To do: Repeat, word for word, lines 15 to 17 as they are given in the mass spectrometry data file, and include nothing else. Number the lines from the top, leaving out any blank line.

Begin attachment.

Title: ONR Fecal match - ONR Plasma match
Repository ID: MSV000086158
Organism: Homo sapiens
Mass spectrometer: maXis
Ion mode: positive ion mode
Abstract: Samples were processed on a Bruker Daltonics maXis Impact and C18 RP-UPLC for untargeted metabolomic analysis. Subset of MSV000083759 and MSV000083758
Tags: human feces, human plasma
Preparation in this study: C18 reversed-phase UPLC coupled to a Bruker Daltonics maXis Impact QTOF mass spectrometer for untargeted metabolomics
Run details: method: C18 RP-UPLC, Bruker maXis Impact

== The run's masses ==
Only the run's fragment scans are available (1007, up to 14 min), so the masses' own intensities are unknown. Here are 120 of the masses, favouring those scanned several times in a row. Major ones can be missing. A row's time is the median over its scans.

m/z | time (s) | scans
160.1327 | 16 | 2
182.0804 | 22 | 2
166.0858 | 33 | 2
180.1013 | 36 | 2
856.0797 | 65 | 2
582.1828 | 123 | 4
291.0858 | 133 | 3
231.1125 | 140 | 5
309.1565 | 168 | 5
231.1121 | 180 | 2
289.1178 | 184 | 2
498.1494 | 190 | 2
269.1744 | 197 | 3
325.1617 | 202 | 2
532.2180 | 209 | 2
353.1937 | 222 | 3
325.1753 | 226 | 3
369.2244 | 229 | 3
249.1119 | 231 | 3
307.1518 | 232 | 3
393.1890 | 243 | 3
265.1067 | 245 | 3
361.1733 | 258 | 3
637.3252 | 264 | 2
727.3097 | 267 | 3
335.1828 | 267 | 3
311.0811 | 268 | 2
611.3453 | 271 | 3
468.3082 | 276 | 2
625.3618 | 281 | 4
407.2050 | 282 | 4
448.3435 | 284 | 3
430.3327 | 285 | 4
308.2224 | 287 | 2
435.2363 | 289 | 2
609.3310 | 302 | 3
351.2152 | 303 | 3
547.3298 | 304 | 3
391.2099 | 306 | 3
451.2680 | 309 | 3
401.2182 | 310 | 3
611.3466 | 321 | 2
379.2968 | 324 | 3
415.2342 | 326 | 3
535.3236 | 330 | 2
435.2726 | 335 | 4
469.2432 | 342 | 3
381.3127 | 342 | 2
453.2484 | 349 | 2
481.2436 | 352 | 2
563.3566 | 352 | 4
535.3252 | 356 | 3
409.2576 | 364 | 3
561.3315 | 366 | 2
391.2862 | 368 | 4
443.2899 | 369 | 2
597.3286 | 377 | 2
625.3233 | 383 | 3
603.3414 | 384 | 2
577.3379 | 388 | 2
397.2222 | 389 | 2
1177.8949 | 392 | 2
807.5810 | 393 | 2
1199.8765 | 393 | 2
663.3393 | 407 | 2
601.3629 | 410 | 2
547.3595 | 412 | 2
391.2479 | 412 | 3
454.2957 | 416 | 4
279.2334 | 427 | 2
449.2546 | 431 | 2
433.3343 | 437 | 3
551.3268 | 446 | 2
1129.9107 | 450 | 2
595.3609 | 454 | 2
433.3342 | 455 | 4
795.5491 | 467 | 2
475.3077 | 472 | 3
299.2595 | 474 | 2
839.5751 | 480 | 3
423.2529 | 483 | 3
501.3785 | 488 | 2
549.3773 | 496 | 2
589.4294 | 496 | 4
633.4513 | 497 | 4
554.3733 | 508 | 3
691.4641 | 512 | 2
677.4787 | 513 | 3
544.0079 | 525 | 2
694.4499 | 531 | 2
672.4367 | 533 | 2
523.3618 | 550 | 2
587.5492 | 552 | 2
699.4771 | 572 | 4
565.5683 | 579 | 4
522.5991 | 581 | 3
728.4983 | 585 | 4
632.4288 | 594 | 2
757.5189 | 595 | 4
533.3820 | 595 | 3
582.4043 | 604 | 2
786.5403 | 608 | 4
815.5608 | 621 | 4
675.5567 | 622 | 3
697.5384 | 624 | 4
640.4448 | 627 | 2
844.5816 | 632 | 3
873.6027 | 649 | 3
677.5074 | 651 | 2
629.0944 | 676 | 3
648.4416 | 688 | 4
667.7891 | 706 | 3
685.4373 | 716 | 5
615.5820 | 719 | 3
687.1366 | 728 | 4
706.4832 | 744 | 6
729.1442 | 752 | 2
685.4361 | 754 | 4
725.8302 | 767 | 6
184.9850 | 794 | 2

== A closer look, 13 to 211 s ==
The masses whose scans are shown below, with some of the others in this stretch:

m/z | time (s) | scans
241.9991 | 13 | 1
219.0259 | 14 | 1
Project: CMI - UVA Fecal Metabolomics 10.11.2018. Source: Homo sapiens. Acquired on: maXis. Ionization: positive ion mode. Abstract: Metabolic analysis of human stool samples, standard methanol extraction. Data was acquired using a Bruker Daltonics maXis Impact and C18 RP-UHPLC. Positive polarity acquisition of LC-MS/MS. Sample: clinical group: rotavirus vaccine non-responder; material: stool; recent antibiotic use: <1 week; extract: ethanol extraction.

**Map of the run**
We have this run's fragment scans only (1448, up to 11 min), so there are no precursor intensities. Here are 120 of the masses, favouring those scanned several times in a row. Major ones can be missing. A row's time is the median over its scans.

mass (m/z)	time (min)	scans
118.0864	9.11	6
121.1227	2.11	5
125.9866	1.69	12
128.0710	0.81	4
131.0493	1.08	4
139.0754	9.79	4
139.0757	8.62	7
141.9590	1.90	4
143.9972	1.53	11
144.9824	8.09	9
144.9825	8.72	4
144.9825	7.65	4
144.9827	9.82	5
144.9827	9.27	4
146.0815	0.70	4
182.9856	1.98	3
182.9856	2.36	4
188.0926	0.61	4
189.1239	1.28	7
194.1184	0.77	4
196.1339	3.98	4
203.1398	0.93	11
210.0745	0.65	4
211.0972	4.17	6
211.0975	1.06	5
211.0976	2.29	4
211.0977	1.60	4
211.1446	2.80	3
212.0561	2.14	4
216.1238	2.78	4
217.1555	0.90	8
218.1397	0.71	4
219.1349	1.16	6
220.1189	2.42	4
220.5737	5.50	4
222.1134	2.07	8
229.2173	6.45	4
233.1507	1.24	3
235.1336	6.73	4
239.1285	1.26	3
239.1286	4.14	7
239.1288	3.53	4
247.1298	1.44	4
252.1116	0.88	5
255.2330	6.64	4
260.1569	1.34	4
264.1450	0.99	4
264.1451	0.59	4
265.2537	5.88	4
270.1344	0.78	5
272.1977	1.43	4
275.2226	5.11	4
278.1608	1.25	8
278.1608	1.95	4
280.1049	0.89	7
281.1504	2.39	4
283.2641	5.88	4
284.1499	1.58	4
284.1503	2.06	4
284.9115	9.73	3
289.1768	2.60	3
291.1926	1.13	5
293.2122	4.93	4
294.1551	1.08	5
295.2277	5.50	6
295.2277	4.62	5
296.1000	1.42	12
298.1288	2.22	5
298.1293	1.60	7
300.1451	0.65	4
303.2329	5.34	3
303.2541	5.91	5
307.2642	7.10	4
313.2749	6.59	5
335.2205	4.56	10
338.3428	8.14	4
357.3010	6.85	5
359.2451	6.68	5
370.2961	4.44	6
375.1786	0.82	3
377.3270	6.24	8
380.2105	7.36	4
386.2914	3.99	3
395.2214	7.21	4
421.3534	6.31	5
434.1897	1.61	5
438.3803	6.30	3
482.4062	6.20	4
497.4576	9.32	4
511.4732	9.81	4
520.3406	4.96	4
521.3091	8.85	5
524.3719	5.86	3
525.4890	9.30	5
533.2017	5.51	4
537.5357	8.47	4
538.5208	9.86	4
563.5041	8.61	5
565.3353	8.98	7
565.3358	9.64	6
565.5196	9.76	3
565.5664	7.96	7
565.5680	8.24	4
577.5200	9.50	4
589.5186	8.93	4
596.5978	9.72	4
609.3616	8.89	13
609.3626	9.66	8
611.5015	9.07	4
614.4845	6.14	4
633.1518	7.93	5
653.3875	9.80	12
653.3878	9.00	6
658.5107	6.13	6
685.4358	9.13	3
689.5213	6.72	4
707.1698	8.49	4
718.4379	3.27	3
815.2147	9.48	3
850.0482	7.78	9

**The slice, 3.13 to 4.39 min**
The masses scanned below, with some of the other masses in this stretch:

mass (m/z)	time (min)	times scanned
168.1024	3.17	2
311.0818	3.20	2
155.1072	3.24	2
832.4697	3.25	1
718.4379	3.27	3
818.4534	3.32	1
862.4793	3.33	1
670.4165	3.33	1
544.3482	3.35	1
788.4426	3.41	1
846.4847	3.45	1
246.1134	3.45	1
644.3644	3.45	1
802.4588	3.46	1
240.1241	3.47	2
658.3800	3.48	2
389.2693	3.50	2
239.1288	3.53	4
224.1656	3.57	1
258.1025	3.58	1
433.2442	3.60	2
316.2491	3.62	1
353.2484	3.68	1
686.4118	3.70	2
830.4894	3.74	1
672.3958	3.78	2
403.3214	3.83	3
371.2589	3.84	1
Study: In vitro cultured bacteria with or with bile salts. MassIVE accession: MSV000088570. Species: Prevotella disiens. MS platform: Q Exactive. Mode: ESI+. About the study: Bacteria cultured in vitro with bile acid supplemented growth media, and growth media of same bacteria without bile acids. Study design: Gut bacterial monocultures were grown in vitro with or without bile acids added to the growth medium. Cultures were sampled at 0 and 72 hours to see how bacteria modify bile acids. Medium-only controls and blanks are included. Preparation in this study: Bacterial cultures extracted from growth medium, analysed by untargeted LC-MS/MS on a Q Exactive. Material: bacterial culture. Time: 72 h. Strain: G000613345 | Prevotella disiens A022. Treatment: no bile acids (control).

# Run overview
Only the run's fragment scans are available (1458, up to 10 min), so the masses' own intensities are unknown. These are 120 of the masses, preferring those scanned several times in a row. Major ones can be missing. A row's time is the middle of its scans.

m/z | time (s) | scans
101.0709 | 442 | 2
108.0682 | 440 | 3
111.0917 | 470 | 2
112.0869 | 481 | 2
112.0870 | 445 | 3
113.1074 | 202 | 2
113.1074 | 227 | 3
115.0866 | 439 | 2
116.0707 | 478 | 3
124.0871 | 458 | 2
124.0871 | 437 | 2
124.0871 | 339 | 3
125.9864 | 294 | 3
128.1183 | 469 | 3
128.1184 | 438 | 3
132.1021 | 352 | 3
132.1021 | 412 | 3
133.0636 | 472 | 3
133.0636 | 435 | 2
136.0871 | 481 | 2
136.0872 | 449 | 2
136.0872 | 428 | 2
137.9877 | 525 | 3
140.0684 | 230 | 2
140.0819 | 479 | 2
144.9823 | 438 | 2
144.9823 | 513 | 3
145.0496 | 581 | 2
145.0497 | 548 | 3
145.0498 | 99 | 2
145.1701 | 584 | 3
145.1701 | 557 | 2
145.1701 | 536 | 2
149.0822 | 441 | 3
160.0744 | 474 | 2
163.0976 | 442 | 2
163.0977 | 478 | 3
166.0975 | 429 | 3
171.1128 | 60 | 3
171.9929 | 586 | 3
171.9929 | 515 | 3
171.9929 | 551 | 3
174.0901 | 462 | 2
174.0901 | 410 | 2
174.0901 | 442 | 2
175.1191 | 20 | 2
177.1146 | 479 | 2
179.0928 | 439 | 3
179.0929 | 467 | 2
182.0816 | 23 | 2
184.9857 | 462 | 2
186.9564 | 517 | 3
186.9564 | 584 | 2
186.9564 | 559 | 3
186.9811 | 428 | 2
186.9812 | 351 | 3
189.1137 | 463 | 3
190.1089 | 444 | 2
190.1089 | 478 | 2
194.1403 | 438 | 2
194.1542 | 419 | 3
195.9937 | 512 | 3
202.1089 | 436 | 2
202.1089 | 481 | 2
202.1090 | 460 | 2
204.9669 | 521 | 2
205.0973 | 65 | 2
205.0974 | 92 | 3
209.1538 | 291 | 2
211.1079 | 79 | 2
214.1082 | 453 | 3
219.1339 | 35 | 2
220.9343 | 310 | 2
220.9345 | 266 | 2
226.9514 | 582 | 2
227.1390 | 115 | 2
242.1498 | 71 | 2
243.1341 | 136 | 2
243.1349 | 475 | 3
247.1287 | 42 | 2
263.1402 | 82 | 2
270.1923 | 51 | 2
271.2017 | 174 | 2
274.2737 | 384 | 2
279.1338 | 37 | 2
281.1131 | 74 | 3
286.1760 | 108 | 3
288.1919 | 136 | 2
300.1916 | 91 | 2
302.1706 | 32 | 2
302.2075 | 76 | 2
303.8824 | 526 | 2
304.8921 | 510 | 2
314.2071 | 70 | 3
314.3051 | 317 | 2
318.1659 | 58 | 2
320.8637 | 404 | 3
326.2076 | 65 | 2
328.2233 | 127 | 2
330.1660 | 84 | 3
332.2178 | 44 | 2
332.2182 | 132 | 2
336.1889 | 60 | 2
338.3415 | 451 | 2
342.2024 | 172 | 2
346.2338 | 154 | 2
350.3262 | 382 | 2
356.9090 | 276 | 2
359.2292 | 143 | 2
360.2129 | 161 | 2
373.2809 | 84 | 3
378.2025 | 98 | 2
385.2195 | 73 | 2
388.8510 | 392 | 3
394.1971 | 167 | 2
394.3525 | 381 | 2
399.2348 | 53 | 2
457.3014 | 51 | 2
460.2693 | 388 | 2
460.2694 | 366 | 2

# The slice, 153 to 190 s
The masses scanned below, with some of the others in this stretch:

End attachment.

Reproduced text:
166.0858 | 33 | 2
180.1013 | 36 | 2
856.0797 | 65 | 2